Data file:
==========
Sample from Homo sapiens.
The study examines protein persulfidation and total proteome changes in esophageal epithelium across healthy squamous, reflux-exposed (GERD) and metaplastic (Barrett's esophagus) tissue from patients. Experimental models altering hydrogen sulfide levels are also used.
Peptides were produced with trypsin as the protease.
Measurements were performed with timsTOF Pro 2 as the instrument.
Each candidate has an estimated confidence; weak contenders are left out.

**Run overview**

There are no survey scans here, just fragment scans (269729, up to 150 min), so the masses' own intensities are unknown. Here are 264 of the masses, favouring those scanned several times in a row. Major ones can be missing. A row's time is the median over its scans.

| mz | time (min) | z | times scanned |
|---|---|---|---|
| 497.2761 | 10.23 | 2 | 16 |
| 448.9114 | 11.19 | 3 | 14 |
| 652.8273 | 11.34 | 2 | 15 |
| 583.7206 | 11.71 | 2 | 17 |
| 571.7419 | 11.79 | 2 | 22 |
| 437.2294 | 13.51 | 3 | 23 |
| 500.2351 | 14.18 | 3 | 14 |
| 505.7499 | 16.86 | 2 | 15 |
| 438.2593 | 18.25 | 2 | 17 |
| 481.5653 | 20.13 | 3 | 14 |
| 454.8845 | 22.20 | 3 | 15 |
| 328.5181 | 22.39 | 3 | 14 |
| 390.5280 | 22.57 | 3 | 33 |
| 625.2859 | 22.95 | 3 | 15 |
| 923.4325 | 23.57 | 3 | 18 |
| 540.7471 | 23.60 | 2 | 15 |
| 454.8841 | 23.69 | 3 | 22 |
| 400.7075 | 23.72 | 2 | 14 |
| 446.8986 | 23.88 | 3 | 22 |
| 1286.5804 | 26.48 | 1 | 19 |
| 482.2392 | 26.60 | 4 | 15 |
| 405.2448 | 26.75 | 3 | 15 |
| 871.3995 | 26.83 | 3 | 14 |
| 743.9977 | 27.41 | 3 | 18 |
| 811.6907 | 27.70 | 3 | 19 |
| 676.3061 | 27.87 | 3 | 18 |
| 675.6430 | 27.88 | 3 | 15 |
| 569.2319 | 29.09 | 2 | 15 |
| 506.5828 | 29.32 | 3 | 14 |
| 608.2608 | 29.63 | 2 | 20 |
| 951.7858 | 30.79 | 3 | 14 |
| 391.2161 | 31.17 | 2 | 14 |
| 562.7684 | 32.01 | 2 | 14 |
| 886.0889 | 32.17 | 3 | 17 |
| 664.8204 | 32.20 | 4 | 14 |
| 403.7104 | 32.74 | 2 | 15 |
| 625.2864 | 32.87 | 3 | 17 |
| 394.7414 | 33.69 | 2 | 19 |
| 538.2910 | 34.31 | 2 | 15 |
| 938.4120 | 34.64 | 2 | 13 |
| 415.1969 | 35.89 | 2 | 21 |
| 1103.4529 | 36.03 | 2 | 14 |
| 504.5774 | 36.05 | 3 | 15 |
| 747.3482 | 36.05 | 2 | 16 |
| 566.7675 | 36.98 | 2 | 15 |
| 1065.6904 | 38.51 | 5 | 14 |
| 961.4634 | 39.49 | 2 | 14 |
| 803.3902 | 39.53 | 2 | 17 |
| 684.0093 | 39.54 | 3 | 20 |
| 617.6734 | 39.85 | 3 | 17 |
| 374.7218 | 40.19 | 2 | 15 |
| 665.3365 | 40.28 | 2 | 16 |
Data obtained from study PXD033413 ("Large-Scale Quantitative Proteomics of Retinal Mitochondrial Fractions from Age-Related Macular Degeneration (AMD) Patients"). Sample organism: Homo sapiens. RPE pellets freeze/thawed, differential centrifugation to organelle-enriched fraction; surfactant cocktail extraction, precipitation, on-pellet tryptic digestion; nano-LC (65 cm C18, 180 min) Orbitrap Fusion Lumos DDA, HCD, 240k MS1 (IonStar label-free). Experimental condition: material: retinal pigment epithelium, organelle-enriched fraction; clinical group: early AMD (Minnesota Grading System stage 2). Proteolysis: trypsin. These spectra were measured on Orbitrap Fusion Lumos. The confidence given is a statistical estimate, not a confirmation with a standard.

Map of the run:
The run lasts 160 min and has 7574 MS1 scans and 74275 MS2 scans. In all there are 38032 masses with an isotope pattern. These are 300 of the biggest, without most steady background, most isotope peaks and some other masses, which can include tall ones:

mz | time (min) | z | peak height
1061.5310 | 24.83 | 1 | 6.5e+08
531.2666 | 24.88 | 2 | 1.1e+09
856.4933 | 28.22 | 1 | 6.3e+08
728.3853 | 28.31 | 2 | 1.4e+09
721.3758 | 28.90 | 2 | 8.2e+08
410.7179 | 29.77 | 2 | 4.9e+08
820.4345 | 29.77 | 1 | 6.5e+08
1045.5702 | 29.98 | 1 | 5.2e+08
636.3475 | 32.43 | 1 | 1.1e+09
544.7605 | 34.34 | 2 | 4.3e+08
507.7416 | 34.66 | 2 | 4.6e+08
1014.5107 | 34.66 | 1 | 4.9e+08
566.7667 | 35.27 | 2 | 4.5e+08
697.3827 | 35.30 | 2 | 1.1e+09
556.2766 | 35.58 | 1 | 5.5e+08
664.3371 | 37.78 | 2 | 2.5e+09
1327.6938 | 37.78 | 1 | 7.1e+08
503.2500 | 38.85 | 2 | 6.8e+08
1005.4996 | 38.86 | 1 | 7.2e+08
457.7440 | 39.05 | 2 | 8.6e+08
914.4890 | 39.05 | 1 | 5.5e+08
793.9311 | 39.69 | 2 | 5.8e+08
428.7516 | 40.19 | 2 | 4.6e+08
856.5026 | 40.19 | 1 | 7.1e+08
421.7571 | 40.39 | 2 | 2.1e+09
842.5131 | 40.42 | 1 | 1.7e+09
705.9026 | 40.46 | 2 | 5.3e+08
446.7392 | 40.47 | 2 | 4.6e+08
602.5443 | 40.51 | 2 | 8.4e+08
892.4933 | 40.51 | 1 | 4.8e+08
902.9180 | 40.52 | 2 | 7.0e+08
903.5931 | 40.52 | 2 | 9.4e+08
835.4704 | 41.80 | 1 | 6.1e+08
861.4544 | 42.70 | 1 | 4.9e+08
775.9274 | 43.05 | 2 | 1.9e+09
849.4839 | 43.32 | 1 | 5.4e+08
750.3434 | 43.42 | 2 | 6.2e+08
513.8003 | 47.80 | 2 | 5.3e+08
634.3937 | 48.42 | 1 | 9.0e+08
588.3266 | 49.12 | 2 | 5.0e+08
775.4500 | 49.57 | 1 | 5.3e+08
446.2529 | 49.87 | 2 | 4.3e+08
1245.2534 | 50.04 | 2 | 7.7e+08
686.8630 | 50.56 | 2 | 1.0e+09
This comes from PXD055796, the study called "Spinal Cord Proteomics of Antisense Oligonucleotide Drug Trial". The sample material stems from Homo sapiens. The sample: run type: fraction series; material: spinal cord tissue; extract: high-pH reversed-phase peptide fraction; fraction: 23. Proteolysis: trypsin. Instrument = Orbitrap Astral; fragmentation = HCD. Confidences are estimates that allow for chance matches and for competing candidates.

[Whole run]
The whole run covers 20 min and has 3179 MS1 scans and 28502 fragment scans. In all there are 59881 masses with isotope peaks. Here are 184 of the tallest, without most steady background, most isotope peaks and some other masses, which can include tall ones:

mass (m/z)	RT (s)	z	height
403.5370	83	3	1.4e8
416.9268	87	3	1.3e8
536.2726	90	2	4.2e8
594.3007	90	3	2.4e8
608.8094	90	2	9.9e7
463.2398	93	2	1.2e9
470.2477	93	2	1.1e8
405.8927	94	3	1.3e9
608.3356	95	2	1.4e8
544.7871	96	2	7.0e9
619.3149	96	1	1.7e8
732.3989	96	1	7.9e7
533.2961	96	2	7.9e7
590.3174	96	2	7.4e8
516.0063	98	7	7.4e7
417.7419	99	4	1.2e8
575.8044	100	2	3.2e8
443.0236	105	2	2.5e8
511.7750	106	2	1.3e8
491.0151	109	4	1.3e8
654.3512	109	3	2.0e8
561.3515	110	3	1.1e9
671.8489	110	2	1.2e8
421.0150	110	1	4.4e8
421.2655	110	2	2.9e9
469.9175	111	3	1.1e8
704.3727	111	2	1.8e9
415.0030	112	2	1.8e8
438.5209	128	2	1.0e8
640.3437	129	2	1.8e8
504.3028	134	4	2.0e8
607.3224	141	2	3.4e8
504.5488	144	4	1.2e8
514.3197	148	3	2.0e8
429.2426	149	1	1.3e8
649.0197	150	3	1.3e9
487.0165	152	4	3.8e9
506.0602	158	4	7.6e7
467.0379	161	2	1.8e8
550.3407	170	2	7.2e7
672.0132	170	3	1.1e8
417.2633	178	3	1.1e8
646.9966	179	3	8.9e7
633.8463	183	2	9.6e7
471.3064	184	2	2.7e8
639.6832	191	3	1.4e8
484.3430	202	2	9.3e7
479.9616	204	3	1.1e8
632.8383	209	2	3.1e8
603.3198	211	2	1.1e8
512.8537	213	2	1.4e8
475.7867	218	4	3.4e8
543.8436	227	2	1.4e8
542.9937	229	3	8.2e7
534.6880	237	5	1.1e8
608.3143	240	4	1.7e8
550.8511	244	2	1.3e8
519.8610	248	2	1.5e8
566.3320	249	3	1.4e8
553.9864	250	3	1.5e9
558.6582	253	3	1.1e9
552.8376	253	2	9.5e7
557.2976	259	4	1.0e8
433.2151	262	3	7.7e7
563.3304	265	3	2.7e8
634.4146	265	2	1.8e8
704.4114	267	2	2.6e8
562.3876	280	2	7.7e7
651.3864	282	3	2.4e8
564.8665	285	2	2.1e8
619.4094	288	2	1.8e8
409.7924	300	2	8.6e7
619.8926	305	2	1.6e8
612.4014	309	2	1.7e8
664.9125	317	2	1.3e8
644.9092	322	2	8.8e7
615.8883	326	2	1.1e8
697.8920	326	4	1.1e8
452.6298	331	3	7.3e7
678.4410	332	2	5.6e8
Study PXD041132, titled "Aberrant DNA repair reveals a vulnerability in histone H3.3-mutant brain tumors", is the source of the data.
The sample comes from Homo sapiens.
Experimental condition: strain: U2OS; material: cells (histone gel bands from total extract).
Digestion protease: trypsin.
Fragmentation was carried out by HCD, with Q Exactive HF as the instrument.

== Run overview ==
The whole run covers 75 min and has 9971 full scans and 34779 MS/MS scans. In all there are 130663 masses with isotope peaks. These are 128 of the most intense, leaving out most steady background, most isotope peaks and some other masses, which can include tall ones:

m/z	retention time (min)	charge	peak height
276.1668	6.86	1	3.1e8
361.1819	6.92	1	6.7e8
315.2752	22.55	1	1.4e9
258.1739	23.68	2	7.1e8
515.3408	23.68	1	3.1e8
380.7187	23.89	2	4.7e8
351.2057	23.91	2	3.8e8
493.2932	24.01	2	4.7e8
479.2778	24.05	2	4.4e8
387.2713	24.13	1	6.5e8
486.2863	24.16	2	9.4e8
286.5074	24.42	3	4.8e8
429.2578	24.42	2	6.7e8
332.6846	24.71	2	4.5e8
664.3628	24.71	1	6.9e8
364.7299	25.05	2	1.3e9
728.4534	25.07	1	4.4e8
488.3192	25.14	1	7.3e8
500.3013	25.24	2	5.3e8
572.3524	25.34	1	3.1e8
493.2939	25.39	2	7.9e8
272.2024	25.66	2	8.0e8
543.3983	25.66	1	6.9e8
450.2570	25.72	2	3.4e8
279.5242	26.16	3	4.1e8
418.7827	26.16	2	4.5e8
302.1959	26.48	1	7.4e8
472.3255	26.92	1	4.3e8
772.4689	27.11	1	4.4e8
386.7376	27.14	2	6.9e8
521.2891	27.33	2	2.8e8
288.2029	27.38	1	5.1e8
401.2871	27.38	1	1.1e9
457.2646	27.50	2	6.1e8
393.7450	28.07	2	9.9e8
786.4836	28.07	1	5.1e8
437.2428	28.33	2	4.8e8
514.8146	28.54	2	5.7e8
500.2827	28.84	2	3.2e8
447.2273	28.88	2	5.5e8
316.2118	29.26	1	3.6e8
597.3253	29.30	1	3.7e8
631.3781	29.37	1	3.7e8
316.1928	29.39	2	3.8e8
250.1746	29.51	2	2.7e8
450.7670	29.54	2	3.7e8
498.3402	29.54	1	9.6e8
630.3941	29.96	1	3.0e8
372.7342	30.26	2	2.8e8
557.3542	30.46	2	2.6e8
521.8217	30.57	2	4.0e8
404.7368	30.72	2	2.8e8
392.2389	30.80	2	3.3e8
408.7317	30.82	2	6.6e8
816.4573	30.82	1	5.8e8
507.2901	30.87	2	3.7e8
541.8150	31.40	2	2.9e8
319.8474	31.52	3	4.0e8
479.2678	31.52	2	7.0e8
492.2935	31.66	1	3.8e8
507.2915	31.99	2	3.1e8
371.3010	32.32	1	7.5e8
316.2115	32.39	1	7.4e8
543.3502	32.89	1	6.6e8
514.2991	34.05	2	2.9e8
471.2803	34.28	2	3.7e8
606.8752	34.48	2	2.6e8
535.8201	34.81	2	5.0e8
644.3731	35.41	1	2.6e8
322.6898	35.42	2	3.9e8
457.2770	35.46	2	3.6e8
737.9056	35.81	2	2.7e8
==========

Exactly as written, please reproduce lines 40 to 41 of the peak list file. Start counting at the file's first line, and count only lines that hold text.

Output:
| 951.7858 | 30.79 | 3 | 14 |
| 391.2161 | 31.17 | 2 | 14 |